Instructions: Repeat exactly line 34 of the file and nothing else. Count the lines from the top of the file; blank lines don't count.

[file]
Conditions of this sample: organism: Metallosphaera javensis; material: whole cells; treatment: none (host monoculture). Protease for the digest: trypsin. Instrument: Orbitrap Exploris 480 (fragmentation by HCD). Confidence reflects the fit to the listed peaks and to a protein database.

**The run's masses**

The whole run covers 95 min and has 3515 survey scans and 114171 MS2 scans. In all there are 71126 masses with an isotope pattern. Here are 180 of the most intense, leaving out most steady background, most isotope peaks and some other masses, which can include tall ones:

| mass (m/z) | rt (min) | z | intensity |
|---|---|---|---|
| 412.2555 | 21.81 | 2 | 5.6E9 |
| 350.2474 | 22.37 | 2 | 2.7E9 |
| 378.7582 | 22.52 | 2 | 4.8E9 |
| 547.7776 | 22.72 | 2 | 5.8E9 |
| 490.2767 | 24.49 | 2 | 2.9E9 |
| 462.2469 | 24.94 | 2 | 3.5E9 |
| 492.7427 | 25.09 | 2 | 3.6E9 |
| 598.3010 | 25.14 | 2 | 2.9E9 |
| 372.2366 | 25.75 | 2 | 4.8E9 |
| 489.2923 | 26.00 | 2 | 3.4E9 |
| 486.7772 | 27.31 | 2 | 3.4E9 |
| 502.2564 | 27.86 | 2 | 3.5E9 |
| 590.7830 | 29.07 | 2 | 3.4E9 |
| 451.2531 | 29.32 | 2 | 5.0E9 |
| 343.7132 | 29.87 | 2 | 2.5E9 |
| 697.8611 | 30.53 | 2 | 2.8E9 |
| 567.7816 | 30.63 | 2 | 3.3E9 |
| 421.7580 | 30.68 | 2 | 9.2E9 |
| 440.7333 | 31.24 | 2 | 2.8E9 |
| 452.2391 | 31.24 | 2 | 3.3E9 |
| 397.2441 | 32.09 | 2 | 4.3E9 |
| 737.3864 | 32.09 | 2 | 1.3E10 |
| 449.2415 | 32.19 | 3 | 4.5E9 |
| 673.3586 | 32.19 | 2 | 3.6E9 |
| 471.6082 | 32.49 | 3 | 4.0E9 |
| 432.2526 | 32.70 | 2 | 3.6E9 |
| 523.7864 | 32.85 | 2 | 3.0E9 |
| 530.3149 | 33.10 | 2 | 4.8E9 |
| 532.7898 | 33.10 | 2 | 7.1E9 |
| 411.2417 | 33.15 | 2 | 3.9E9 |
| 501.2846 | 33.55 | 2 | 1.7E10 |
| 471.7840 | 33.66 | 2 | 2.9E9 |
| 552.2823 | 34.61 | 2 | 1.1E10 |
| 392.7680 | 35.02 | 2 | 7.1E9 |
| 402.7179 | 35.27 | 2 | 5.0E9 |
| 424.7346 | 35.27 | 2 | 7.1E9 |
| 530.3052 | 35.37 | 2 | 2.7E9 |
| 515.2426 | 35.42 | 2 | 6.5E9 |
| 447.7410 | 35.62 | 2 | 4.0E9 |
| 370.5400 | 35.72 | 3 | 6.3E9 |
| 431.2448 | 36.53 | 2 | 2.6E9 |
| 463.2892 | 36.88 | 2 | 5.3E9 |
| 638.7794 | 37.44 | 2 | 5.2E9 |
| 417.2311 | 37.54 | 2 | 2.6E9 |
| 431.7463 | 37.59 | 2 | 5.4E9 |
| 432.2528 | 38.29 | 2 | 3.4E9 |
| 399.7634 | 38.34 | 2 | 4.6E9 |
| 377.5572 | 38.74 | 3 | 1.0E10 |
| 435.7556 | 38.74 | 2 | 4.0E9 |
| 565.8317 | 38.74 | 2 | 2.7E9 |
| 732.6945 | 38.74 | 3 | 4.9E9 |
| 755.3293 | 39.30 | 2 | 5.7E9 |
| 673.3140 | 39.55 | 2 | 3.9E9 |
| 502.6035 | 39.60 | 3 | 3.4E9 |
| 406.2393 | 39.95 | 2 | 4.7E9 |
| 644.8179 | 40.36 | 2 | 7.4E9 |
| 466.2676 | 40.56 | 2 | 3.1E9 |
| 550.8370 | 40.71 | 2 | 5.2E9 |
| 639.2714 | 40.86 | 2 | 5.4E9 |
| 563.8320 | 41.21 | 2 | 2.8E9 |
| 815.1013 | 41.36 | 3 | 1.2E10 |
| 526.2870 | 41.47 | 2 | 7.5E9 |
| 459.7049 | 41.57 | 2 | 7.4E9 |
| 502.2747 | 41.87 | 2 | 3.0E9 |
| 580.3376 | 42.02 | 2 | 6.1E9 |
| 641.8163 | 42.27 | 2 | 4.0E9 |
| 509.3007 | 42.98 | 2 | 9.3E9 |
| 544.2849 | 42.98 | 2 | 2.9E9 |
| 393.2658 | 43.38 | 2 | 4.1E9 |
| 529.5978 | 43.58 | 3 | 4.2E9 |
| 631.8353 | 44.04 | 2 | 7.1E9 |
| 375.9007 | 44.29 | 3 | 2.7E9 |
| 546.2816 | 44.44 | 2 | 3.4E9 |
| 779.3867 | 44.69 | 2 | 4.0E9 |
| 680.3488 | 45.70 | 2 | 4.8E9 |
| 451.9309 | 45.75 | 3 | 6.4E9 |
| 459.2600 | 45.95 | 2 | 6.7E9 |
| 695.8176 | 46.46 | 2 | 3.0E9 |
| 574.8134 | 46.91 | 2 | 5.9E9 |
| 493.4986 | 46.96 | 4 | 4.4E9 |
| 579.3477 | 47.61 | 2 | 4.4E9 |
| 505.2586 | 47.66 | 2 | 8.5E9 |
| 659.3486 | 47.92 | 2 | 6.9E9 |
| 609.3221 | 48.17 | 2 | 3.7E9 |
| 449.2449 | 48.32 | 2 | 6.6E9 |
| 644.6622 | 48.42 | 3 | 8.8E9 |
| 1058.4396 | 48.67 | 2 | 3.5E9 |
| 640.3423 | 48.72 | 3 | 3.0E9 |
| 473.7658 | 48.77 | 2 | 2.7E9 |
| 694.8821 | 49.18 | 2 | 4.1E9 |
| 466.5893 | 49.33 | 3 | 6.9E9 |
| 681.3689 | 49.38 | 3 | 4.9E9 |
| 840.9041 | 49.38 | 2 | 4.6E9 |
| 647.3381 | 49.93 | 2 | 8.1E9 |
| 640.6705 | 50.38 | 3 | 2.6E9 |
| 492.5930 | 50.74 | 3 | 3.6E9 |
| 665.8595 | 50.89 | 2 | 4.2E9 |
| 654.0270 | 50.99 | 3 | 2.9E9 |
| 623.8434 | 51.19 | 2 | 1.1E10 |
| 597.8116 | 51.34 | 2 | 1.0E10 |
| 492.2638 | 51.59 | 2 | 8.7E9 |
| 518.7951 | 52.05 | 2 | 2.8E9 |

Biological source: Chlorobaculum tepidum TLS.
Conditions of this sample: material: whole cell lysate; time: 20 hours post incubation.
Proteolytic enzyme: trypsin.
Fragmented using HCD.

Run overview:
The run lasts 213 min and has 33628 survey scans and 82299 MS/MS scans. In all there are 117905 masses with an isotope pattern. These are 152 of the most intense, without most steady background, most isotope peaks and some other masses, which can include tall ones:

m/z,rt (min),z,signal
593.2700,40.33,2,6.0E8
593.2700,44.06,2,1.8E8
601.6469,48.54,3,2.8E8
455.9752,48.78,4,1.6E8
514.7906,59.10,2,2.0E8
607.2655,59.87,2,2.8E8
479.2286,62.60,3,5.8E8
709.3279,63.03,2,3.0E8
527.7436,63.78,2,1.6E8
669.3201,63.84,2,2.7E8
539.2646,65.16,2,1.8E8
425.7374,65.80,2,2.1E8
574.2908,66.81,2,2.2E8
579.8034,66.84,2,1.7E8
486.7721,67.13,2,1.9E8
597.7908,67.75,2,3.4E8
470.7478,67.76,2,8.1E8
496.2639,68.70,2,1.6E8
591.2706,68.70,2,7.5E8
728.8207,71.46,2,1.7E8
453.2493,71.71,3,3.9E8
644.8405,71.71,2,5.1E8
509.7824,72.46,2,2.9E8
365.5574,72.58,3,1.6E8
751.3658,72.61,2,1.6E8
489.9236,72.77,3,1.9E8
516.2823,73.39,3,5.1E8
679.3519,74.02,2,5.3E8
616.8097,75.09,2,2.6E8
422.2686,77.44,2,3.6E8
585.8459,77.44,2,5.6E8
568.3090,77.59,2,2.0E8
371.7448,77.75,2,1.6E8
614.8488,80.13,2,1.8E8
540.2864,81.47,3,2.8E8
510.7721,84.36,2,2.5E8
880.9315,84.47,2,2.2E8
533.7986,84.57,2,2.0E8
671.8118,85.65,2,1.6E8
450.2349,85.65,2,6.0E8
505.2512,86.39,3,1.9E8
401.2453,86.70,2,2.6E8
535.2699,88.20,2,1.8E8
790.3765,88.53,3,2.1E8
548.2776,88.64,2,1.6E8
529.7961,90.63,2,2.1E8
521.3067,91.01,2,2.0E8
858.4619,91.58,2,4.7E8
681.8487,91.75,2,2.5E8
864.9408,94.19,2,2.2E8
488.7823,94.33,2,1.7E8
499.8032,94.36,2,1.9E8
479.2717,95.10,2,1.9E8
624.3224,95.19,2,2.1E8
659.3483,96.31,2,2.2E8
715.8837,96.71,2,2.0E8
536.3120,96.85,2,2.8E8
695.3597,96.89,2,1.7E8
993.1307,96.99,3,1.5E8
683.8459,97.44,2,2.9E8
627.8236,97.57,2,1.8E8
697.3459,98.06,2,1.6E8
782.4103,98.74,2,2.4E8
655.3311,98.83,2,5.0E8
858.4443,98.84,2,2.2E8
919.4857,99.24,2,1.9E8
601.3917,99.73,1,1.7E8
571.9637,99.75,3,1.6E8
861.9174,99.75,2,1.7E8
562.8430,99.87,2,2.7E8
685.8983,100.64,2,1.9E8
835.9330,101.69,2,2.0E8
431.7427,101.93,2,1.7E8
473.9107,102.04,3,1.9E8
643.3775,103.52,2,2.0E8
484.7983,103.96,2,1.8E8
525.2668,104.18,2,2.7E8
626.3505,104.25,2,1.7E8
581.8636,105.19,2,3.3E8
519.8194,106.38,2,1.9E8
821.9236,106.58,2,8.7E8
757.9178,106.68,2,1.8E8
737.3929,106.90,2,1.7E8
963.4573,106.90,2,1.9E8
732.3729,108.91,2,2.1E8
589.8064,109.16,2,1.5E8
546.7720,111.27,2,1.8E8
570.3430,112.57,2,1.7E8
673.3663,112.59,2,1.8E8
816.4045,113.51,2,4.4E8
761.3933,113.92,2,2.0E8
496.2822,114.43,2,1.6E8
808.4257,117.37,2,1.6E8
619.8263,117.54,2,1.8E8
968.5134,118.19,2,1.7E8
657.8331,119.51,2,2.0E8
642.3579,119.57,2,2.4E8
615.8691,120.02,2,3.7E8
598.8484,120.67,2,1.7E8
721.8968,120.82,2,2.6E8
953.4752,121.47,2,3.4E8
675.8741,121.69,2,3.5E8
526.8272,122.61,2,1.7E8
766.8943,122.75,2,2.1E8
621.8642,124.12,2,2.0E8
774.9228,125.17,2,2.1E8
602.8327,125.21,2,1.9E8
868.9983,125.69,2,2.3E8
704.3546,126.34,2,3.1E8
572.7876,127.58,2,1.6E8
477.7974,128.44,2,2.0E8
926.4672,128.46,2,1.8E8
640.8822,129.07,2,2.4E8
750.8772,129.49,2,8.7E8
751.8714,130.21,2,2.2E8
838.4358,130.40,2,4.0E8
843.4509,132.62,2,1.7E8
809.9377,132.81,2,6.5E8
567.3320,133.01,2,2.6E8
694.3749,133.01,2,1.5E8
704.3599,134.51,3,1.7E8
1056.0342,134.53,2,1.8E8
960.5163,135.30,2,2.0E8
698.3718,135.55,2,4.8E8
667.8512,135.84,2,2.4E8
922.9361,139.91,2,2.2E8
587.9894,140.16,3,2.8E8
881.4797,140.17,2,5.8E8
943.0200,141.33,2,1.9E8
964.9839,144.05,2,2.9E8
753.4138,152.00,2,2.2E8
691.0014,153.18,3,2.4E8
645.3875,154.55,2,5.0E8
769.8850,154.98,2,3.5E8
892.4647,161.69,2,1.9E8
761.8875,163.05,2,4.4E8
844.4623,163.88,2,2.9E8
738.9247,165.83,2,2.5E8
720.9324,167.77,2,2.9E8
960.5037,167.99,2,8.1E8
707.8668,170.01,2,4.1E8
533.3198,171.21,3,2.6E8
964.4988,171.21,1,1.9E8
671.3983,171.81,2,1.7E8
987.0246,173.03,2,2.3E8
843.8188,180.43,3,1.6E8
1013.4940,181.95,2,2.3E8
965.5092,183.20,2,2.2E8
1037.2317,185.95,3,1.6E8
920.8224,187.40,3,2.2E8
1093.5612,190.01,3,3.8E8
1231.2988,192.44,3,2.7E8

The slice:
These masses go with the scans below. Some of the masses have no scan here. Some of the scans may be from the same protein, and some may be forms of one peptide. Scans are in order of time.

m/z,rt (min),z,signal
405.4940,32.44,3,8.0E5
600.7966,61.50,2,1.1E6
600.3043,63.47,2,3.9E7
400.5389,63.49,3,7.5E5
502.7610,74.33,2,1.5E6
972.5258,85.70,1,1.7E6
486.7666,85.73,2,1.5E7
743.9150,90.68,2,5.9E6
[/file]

| 532.7898 | 33.10 | 2 | 7.1E9 |